So far in the twenty-first century, those African universities
that have achieved world-class status have done so at great expense: the cost is their preparedness to produce graduates who are ill-equipped and unmotivated to consider the impact of their work upon the quality of human life, unable to assess universalized recipes for progress inherited from an age when the benefits of scientific reasoning were presumed to be coextensive with the expansion of Anglo-European culture and interests. I explore the ambiguous role of the Internet, automated intelligence and digitalization of information in regimenting the process of knowledge production
to serve a narrowly focused multinational elite business class. I demonstrate that research cartels and governmental-industrial-educational conglomerates perpetuate global ignorance about two thirds of the world’s populations. I explore how Africa-based intellectuals, located on the periphery of digital highways, are not cyber-entrapped and thereby enjoy an epistemic advantage for assessing the overall impact of science-for-profit upon the human family and the bio-sphere.
as a basis for the scholarly study of the human condition
and as a main focus in African humanities research. I do so based on my experiences as a Ghanaian choreographer
whose dance productions have catered to large audiences on national occasions and in the global arena. Dance productions make use of the core values, themes and concerns of contemporary society in order to express the underlying shared dimension of spiritual and moral values, to build upon cultural memory and identity. My choreographed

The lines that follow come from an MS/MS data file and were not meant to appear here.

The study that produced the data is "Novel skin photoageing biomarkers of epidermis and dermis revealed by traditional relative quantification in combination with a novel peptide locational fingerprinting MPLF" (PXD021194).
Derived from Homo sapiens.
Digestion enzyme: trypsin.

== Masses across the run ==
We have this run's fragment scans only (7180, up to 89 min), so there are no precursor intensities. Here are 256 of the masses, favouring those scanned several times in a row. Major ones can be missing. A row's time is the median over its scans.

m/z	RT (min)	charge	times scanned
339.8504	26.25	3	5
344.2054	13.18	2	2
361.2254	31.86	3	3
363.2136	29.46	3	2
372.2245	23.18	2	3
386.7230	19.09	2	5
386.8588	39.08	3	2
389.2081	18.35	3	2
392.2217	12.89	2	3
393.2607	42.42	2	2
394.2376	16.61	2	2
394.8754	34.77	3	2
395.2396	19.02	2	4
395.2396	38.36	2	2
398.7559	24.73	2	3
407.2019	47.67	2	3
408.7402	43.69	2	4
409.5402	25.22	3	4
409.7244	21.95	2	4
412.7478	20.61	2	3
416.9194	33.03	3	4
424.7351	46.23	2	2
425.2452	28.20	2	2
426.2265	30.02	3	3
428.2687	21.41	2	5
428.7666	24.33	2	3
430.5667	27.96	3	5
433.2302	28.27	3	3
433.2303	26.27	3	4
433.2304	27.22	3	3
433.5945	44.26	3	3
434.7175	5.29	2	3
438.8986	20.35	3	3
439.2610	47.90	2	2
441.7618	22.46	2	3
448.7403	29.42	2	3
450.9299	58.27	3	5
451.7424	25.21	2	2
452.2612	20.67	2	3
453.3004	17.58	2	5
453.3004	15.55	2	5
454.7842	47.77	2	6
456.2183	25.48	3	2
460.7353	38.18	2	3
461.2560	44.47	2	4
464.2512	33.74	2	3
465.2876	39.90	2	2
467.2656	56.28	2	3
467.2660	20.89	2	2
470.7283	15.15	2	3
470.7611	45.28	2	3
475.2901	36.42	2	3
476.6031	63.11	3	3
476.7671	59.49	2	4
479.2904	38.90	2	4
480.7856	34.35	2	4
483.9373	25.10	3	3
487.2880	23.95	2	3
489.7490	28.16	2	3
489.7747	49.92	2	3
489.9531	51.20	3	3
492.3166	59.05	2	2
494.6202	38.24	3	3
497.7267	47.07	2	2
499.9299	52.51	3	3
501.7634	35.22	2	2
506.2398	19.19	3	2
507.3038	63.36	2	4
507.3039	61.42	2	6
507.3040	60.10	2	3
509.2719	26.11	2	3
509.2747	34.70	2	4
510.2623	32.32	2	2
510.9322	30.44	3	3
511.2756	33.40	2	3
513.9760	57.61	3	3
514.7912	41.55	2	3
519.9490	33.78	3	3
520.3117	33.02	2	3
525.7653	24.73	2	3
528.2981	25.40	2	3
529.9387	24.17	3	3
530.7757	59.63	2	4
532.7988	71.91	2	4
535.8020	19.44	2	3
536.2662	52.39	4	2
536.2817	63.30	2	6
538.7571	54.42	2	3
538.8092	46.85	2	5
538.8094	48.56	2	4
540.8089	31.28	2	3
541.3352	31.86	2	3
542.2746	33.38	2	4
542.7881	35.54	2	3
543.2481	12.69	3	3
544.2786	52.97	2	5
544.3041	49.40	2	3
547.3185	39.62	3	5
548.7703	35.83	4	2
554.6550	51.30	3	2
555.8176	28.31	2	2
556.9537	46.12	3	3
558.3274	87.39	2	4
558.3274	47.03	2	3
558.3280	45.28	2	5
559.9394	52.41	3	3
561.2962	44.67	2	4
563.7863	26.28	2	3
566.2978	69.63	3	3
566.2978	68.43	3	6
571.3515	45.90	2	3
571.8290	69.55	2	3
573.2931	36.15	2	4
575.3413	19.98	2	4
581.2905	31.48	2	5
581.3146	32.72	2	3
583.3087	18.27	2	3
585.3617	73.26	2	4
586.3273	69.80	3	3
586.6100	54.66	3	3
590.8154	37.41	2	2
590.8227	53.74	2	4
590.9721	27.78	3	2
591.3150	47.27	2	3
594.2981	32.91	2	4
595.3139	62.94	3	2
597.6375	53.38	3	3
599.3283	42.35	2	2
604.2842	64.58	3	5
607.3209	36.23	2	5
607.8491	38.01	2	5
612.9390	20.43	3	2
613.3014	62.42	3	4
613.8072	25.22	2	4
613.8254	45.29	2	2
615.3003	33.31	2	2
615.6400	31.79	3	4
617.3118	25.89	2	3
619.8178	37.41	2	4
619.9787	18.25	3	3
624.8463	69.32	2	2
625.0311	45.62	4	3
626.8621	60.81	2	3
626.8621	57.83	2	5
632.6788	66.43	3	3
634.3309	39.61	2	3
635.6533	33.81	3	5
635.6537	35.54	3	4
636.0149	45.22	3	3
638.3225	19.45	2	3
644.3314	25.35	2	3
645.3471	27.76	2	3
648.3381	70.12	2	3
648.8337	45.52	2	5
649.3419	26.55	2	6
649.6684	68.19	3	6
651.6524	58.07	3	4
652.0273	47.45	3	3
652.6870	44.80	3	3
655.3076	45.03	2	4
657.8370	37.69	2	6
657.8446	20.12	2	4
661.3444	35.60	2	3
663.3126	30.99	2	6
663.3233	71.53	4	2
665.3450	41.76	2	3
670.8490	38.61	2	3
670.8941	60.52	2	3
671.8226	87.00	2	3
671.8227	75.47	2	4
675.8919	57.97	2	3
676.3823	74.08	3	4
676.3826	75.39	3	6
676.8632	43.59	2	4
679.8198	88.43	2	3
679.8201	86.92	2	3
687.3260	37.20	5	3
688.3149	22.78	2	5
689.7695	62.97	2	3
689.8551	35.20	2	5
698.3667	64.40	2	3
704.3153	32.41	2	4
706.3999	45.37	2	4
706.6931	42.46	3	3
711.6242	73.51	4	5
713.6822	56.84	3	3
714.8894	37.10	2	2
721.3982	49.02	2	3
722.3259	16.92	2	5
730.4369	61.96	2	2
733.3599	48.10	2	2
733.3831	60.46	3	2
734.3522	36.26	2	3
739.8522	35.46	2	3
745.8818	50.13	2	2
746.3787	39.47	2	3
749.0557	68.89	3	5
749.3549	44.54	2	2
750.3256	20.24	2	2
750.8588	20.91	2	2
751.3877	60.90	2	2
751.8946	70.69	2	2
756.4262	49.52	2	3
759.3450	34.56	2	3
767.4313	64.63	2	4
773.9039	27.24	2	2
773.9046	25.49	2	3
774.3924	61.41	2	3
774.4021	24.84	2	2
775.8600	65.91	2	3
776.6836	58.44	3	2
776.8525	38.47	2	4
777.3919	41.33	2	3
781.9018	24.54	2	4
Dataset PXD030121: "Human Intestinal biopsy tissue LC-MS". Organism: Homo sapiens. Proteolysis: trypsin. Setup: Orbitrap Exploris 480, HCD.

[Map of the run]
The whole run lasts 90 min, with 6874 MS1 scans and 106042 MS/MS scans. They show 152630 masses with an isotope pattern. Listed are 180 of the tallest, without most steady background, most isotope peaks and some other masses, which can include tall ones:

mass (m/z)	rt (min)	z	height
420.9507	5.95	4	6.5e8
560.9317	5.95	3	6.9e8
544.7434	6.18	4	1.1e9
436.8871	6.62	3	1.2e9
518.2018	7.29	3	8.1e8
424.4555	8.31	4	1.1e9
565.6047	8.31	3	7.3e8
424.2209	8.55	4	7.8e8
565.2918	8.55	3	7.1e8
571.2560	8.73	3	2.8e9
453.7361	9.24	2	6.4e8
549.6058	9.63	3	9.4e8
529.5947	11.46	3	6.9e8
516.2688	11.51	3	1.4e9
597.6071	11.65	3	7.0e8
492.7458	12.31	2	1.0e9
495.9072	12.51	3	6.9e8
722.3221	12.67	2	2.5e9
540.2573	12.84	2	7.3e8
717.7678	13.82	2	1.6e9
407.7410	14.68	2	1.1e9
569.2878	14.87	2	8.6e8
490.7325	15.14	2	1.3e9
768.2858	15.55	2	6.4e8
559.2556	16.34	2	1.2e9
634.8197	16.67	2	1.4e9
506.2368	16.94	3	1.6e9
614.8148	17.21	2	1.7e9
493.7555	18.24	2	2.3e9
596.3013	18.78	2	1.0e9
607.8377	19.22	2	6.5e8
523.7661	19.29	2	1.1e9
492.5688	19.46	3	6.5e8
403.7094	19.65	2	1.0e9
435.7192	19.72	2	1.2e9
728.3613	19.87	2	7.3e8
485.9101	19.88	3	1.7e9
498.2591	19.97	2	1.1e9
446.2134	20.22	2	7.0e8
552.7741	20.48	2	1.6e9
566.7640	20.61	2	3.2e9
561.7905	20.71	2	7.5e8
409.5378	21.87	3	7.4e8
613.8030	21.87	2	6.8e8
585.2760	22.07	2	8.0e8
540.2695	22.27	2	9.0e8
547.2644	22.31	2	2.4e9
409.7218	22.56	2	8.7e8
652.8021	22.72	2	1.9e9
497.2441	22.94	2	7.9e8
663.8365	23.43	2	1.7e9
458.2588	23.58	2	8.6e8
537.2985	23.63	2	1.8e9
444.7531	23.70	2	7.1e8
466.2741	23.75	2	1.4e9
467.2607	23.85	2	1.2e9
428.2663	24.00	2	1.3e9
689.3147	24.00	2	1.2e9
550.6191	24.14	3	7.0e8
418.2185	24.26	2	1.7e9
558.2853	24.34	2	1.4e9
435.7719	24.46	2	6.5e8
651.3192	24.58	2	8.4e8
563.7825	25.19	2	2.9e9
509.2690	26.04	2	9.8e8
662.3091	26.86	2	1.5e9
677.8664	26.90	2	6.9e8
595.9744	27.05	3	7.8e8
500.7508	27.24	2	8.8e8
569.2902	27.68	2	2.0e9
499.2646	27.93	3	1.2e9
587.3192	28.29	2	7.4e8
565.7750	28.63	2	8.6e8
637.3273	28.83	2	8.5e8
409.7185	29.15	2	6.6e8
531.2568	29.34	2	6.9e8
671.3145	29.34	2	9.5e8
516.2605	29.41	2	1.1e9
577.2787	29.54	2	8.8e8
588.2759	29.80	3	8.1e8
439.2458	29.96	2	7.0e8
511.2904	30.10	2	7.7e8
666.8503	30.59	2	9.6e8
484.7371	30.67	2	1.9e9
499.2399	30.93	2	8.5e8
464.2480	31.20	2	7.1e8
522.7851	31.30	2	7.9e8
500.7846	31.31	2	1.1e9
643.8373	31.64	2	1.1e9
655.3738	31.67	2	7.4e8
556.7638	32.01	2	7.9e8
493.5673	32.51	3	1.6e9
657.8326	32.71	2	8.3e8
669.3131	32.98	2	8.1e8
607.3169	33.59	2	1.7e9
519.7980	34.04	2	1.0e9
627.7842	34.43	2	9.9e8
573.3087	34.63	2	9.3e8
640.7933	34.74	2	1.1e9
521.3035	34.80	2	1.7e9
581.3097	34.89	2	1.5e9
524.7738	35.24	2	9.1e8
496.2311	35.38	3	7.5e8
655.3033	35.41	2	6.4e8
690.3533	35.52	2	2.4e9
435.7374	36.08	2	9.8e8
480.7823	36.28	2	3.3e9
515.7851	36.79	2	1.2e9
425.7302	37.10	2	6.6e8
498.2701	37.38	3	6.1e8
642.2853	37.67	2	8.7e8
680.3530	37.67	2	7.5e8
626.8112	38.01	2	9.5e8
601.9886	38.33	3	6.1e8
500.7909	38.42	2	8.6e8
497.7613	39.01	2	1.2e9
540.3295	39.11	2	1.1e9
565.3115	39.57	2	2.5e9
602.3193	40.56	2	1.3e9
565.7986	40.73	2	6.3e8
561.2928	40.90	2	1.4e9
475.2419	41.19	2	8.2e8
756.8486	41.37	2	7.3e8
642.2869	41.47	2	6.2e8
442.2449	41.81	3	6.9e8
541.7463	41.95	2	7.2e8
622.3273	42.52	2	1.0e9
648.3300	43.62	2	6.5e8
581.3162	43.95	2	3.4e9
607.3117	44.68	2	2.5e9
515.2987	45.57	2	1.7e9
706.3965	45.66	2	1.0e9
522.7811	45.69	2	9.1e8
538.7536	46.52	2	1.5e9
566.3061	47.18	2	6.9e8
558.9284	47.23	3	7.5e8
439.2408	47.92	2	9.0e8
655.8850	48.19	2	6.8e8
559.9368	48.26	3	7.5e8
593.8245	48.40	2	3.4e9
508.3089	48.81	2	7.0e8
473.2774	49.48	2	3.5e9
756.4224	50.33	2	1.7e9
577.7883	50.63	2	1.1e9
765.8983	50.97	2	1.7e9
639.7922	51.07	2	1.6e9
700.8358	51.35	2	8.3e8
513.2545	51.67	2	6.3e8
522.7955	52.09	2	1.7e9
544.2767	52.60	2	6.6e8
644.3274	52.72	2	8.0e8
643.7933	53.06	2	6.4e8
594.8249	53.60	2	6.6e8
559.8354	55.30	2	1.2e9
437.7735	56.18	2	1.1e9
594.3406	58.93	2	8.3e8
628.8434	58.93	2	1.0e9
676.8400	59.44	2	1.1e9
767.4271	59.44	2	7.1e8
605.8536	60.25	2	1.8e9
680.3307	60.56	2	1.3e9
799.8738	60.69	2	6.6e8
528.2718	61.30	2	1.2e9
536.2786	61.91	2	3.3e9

performances draw on traditional forces of indigenous harmony and on forms of artistic expression in Ghanaian dance. They also integrate and juxtapose the varied ethnic traditions of our postcolonial
context. As I explore how I strive in my work to portray the struggles of inner postcolonial
cities, I also examine the payoffs of using dance theatre
Drawing on a social constructionist perspective to written scholarly communication, this chapter argues that training in academic writing
for students in higher education
especially in second language contexts should go beyond emphasis on grammatical correctness and paragraphing strategies, and also focus on the rhetorical character of academic discourse
together with the mastery of its communicative protocols. Using the University of Ghana as a reference point, the essay reviews a selection of accounts showing Ghanaian graduate students’ awareness of the protocols that govern academic discourses in scholarly writing. In consideration of their unique educational and socio-cultural circumstances, the chapter proposes strategies, from the pedagogical and institutional standpoints, aimed at increasing students’ awareness of the relevant communicative practices
that engender credibility and promote accountability.
Many Africans who became aware of their own musical traditions in the colonial
period and in the post-independence period of the cultural awakening did not undertake serious systematic research. They chose to recollect what they